Dubai: Surging prices in the Philippines and a spurring speculation of an surprise interest-rate hike is hurting prospects of a stronger peso, but further turning the tides in favour of expat remitters looking to send money back home in the coming weeks.
Against the UAE dirham, the peso is currently at 15.61, depreciating in value by 12 per cent in the year so far. Check the latest forex rates here.
The central bank Bangko Sentral ng Pilipinas may bring forward a planned 75-basis-point rate increase ahead of its policy meeting on November 17, according to Security Bank Corp. and Bank of the Philippine Islands. The nation reported the fastest inflation in almost 14 years on Friday, while the peso posted its largest weekly loss since September.
"There's pressure now for stronger messaging in both monetary and fiscal responses, and even an inter-meeting hike by the monetary side is justified, given upside risks in inflation and the peso," said Robert Dan Roces, chief economist at Security Bank in Manila.
Global central banks are under pressure to defend their currencies as the Federal Reserve prepares to push rates even higher. In the Philippines, the peso weakness is worsening the inflation outlook as the nation imports almost all its oil requirements. BSP is among the few central banks in the world who have given a clear guidance on the rate path, with Governor Felipe Medalla announcing that officials will match the Fed's hike last week.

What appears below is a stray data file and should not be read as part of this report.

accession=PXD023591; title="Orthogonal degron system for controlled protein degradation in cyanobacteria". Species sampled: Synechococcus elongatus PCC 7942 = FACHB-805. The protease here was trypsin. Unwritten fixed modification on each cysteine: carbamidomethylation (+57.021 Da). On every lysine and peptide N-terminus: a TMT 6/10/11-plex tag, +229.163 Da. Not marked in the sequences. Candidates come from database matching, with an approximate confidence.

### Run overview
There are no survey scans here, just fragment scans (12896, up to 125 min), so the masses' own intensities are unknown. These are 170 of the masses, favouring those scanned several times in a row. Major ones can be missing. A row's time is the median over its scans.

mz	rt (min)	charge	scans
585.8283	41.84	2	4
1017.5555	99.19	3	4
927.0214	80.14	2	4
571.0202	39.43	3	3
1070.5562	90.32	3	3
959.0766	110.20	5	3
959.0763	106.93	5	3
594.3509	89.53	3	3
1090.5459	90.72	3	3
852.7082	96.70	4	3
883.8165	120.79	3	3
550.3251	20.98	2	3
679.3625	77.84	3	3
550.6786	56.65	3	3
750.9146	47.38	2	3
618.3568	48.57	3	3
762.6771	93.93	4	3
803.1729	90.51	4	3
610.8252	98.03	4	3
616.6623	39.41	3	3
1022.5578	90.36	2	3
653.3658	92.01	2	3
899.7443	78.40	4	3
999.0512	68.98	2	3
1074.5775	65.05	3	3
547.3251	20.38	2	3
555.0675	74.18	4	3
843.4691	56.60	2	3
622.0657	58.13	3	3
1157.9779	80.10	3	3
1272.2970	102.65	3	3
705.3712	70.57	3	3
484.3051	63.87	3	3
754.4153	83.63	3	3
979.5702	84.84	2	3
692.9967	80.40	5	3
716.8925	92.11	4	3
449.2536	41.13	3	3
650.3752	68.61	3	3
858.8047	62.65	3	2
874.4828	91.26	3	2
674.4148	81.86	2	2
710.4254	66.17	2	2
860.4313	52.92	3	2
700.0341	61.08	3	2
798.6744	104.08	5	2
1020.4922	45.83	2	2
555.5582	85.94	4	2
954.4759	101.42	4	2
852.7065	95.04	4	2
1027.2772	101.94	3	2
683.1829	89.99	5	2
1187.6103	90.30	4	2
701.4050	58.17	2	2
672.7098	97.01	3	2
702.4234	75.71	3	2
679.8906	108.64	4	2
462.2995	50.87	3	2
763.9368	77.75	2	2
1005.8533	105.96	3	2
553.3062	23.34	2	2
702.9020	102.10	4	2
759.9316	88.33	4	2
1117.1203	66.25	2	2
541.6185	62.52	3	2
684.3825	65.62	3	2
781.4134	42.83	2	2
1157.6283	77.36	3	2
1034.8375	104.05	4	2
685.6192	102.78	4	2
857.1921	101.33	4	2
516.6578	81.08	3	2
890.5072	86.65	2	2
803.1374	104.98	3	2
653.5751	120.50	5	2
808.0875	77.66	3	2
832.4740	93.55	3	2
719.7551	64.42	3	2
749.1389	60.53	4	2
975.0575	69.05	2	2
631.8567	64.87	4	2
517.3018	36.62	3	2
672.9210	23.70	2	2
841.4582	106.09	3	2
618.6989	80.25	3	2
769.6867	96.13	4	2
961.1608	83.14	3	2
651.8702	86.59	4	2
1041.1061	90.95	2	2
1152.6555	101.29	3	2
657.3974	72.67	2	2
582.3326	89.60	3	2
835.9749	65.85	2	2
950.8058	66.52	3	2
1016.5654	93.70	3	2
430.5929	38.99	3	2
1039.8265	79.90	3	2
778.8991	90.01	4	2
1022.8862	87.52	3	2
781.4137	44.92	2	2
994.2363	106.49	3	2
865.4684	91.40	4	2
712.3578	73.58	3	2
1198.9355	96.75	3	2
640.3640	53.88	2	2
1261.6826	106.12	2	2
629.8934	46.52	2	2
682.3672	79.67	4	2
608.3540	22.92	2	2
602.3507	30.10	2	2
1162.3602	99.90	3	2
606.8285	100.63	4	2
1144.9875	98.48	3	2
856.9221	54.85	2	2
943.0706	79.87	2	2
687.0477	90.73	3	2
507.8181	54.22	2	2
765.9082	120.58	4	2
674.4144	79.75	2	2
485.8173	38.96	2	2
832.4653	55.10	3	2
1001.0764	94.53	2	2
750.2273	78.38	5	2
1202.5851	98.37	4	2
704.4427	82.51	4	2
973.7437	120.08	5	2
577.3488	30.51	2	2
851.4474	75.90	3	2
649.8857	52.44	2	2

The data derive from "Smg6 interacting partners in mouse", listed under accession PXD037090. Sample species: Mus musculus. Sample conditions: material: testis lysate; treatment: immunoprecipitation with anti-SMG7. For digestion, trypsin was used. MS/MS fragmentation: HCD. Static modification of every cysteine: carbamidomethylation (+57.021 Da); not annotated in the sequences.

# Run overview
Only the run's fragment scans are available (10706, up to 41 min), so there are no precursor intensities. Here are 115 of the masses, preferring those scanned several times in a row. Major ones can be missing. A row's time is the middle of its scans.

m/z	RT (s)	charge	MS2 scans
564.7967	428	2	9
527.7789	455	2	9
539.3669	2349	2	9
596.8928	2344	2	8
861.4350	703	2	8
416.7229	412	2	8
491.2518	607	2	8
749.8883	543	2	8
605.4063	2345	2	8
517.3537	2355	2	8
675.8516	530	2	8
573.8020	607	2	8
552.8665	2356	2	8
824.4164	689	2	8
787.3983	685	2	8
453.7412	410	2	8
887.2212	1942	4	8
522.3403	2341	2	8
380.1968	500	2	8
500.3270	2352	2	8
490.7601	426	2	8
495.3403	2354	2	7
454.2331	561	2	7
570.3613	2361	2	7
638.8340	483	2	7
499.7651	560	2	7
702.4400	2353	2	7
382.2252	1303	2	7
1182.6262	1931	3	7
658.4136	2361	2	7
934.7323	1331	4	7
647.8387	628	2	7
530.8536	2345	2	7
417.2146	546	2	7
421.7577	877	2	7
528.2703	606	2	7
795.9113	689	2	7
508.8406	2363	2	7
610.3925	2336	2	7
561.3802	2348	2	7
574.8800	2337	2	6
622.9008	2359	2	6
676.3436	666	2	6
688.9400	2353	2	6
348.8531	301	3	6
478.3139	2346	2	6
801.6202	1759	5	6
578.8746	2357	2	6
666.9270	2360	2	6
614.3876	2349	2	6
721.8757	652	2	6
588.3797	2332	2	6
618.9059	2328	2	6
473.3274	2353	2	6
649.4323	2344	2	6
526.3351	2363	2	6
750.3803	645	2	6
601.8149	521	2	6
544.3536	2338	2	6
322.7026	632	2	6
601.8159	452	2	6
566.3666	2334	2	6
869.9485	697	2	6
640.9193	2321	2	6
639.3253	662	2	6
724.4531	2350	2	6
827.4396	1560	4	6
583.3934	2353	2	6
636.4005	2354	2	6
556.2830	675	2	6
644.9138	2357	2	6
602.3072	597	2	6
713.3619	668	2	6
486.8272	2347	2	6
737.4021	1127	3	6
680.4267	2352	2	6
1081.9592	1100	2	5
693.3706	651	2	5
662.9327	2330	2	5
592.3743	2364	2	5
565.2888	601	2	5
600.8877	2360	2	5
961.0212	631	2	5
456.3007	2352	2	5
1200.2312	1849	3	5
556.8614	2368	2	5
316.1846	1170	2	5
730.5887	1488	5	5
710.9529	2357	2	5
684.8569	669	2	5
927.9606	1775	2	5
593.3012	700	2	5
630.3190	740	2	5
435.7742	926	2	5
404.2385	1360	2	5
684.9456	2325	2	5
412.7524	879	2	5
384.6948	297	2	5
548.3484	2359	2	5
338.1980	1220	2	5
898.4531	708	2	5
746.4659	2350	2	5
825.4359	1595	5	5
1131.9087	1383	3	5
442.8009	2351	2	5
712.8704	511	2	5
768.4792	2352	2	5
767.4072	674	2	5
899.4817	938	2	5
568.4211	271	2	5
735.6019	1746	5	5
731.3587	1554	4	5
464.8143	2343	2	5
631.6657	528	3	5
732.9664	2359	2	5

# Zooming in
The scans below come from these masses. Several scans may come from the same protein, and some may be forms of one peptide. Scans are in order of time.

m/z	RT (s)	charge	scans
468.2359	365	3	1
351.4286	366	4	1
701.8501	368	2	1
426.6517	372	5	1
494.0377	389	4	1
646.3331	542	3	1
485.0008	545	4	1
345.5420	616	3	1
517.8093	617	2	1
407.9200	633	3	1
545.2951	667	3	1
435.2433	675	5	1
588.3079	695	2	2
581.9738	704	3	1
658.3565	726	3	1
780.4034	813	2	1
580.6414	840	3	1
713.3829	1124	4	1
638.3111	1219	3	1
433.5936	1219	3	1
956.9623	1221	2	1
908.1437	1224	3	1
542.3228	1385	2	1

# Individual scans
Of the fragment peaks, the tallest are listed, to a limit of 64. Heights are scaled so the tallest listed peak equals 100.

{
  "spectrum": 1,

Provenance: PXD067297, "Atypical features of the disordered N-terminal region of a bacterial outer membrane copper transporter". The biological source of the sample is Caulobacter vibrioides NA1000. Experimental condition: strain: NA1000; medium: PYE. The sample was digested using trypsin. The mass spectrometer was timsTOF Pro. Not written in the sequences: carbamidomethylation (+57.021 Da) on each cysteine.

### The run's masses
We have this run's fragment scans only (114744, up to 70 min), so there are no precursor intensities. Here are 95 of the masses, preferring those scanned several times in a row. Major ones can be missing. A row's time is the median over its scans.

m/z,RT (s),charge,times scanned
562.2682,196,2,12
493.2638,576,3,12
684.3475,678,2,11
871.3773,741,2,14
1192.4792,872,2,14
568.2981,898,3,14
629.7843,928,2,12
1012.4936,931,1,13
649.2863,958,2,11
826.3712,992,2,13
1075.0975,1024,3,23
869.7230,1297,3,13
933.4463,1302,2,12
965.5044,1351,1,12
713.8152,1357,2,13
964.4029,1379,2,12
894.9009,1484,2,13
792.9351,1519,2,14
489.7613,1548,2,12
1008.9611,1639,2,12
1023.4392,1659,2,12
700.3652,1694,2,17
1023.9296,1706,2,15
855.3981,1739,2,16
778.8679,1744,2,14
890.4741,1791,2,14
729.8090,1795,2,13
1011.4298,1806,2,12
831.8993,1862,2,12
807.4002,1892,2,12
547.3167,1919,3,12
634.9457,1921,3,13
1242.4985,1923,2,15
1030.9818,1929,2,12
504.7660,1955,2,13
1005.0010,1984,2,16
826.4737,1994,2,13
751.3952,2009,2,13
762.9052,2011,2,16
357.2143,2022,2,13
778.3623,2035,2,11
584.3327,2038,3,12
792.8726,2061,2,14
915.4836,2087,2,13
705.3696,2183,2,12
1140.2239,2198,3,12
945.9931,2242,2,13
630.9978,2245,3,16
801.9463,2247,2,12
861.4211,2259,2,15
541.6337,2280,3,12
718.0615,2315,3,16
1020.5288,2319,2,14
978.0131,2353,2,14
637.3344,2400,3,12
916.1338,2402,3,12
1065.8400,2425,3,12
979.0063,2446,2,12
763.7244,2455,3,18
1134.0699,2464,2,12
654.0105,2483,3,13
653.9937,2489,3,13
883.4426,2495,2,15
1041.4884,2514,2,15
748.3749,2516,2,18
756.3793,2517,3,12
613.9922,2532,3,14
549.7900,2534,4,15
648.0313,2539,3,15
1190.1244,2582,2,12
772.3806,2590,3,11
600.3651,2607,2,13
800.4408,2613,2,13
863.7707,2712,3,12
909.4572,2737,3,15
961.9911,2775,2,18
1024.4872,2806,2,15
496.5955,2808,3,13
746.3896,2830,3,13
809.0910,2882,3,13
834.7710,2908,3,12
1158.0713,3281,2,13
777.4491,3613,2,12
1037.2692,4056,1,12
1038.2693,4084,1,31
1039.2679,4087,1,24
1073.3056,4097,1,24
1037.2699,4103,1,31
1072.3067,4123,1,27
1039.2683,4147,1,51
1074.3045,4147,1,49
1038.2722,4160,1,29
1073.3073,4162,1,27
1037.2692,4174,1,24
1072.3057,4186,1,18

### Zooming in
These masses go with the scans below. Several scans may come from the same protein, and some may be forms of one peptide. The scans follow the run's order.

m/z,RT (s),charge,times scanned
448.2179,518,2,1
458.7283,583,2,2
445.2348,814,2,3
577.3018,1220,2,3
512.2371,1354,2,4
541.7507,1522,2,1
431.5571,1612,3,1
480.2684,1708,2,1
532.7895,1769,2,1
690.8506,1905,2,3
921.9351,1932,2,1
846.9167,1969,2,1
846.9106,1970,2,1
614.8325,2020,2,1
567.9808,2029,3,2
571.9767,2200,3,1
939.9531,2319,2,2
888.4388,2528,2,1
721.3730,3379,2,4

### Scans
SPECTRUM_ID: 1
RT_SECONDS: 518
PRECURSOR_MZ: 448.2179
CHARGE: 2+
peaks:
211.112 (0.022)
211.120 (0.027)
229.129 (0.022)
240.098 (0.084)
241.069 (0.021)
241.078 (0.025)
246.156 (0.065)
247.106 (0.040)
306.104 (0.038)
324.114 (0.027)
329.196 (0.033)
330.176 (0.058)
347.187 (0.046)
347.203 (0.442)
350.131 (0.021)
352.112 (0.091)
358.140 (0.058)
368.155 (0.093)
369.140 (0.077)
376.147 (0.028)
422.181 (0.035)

Goldman Sachs Group Inc. last week raised its policy rate forecast for the Philippines to a new terminal level of 6 per cent from 5.25 per cent previously. The outlook takes into account efforts to curb the currency's weakness and elevated inflation, analysts including Jonathan Sequeira wrote in a note.
BSP last delivered an off-cycle rate hike in July.
"An off-cycle hike will send a strong signal that the central bank is flexible enough to do what is necessary to bring inflation down," said Emilio Neri, lead economist at Bank of the Philippine Islands in Manila. "If we continue to delay, we might end up hiking even much, much more."